Local and national experts agree: Reducing Pittsburgh pollution would cut cancer risk
"If we could eliminate smoking entirely in Allegheny County, it would still be in the highest 10 percent of all U.S. counties with respect to these cancers."
Editor's Note: This is story is part of our ongoing series on cancer and air pollution in Southwestern Pennsylvania.
PITTSBURGH—Cancer experts from around the country gathered here this week to present a body of research with a weighty conclusion: Environmental exposures remain a key factor in the region's elevated cancer rates and tackling these pollutants could significantly reduce risks for residents.
And, while addressing the region's notorious pollution is a steep challenge, those assembled—including local health officials, Council members and community leaders—left the event pledging their renewed focus on reducing exposures in the name of cancer prevention.
The event, "Cancer and the Environment: Priorities for Research, Clinical Practice and Policy," brought around 150 doctors, clinical researchers and community leaders to the Phipps Conservatory and Botanical Gardens, where attendees had a view of both the waterfalls and palm trees of the tropical rainforest room and of snow falling over distant row houses through the windows.
Polly Hoppin moderates. (Credit: Kristina Marusic)
While the setting was pleasant, the topic was difficult.
"We know that harmful chemicals in our air, our water, our food, and even the products we use are important contributors to cancer," said Dr. James Herman, a medical oncologist at UPMC Hillman Cancer Center who specializes in the treatment of lung cancer. "As medical professionals, it's critical that we include these factors in our prevention efforts."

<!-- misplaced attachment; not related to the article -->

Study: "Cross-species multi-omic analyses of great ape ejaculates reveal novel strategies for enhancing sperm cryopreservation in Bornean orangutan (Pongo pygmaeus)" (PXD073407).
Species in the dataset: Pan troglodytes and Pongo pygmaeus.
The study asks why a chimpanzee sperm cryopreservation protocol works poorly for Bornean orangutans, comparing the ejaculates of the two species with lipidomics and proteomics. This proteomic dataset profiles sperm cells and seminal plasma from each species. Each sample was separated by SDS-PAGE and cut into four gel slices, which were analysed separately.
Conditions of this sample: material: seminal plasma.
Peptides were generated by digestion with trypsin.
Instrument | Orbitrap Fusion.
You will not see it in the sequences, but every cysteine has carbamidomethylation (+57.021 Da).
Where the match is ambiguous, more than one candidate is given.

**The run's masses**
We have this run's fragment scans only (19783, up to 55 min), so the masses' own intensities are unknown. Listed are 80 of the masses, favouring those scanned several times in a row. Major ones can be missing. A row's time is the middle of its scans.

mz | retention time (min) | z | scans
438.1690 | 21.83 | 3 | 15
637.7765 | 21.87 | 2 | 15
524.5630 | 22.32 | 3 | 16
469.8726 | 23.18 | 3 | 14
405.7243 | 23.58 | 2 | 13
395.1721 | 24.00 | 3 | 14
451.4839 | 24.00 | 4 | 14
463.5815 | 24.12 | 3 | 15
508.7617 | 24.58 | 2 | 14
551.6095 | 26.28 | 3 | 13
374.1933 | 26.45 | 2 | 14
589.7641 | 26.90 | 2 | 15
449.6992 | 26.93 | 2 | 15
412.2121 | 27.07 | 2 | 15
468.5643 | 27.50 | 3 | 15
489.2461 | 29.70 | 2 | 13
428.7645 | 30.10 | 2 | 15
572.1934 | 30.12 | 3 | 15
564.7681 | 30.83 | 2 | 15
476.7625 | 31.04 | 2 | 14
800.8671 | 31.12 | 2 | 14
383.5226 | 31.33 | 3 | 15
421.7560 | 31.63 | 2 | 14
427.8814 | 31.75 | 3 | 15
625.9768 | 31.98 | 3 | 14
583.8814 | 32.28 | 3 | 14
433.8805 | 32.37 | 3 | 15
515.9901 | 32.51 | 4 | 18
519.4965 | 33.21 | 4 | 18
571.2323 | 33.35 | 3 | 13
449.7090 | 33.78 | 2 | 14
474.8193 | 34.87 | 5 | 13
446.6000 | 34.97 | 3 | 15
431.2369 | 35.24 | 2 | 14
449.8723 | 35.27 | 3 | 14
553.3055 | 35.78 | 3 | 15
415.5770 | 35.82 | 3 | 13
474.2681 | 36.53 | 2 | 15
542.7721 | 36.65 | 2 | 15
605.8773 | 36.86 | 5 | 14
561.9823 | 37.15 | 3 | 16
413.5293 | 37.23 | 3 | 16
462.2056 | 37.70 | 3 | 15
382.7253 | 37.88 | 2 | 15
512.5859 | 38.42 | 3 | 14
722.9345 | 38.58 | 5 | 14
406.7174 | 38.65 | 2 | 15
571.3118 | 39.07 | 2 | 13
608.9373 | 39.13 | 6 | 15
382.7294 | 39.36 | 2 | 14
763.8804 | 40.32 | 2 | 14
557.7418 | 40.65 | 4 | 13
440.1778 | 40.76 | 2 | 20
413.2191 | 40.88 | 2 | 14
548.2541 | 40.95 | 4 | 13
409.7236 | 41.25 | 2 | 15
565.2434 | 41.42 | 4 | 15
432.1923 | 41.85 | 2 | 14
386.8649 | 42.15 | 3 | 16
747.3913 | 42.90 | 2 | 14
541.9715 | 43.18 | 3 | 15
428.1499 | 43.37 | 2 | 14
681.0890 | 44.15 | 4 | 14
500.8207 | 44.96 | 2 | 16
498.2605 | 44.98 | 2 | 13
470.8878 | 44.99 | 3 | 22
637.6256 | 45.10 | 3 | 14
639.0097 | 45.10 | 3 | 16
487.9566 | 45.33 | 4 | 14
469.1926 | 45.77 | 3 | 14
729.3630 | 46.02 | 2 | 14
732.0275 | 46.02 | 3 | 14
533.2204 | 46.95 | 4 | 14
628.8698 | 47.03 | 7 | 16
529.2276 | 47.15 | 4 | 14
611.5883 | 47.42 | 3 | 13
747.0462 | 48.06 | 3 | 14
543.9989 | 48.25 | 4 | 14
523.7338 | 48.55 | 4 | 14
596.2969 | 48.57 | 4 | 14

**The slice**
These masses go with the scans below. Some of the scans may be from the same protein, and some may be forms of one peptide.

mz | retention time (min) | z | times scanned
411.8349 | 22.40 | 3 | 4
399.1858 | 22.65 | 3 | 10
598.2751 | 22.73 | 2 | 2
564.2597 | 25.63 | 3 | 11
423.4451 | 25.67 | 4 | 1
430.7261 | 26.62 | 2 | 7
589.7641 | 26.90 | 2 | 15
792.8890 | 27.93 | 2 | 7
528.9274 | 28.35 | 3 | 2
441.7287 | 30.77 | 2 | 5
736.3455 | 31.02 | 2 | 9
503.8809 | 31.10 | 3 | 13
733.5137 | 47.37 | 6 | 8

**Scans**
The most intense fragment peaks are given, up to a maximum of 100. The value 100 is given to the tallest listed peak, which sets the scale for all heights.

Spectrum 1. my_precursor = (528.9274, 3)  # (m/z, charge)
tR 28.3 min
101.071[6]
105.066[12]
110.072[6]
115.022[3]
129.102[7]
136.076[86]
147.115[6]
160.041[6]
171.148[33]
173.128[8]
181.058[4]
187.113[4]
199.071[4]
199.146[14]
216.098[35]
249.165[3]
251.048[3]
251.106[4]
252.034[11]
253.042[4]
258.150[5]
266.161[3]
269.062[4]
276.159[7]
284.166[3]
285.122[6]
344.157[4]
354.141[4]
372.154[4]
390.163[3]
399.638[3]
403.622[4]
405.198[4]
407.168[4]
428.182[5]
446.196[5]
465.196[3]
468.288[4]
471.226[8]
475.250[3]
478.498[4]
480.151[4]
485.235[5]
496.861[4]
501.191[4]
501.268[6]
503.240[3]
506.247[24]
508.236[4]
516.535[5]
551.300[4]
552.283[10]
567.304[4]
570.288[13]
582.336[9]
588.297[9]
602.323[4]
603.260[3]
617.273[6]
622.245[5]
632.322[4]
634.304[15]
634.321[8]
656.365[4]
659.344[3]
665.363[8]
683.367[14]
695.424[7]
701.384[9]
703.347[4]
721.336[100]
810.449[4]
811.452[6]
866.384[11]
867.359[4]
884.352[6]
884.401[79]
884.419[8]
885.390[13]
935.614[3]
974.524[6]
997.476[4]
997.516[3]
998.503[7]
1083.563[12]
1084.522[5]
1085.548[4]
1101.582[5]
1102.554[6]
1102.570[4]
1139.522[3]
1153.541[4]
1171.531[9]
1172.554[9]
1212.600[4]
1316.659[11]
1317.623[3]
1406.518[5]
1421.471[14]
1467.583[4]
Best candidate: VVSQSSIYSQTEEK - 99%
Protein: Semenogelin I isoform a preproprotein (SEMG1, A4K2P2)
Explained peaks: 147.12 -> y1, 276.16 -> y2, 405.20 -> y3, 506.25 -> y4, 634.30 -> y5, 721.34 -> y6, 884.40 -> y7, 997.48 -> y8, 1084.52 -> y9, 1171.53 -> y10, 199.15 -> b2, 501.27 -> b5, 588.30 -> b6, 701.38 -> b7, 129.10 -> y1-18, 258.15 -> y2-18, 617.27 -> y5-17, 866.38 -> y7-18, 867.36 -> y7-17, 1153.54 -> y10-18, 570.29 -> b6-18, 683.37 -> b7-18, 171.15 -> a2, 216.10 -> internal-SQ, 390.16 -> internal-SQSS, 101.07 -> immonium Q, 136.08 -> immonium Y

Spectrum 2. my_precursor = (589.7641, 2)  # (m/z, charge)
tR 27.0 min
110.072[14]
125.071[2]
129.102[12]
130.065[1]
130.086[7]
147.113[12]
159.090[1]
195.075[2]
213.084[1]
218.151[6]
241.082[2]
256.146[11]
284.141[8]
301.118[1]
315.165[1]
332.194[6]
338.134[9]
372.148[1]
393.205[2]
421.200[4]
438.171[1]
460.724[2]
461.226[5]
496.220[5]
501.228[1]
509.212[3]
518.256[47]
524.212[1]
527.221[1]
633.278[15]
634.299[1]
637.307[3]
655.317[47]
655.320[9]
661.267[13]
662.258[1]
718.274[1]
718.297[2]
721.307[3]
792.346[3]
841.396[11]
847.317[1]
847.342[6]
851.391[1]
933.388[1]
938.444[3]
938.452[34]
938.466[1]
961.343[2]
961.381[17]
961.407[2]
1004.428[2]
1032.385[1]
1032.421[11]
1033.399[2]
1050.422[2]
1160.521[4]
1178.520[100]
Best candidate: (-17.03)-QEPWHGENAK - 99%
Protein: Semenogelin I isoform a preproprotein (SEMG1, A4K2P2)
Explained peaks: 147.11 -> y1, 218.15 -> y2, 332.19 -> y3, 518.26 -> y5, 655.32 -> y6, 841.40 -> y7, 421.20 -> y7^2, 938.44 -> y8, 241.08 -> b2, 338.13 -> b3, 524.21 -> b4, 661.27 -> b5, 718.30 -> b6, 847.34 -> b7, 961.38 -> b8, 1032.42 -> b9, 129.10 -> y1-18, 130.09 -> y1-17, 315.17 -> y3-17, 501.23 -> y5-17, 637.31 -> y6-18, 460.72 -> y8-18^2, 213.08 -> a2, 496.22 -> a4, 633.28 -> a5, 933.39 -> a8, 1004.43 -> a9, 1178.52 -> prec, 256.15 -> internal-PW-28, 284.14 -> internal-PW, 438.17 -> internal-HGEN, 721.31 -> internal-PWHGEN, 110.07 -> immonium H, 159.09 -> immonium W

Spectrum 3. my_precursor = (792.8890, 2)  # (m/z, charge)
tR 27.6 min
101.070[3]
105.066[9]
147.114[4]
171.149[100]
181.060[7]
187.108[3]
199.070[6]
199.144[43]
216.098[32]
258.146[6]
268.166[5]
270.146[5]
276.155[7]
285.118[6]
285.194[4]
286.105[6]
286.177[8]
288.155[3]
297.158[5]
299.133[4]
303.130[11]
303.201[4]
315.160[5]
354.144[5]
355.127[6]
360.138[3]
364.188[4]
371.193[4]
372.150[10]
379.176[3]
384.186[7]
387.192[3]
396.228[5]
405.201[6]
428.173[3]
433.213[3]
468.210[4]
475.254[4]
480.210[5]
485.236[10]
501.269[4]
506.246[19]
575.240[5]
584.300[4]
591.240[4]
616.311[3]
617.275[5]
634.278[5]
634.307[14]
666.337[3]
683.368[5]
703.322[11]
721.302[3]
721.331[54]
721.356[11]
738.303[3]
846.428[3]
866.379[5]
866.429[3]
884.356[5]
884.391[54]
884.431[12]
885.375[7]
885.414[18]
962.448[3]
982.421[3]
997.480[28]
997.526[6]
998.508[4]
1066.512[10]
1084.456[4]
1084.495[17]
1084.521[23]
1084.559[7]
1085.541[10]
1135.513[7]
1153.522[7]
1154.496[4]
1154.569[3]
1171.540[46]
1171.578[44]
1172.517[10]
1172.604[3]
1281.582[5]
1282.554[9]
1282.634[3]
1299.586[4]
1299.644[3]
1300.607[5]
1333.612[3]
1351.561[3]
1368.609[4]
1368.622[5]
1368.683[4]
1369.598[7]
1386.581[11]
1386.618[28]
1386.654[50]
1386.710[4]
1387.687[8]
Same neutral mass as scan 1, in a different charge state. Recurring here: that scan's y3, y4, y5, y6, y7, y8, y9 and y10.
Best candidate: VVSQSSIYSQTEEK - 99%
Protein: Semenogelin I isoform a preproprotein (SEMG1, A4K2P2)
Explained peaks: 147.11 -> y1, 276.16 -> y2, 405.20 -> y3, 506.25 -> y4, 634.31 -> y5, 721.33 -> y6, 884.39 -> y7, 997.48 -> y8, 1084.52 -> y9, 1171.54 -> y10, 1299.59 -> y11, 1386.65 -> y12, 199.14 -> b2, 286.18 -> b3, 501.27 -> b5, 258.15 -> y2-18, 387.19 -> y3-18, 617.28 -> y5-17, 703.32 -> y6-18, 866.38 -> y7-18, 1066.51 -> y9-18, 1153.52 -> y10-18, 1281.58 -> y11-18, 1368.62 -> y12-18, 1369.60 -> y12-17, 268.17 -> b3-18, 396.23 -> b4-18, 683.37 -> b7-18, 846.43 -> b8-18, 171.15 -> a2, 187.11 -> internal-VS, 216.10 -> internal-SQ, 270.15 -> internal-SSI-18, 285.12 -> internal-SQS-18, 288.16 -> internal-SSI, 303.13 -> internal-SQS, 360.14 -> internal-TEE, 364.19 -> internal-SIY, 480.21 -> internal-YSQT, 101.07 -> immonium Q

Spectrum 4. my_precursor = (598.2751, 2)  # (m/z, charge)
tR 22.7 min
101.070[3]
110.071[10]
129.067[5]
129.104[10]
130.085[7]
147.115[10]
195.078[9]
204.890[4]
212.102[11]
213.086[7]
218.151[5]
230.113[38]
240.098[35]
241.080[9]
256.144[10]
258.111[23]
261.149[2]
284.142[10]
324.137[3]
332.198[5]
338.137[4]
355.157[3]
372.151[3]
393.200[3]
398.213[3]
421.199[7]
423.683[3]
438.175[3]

Even if no one smoked, we’d still be getting lung cancer
Credit: Richard Clapp
Most current cancer prevention strategies are focused on individual behavior: Diet, exercise, and smoking.
"There's no question that these are important causes of cancer," Dr. David Kriebel, a professor and director of the Lowell Center for Sustainable Production at the University of Massachusetts, told EHN, "but we're concerned the degree to which we focus on smoking, obesity and exercise may lead people to conclude that the solution to the cancer epidemic lies solely in individual actions and lose sight of how socioeconomic and political decisions could be made that would also help prevent cancer."
Kriebel explained the vast majority of cancer prevention resources go to smoking cessation, so he and his colleagues decided to look at what cancer rates would look like if smoking was taken out of the picture, both nationally and in Allegheny County (which encompasses Pittsburgh).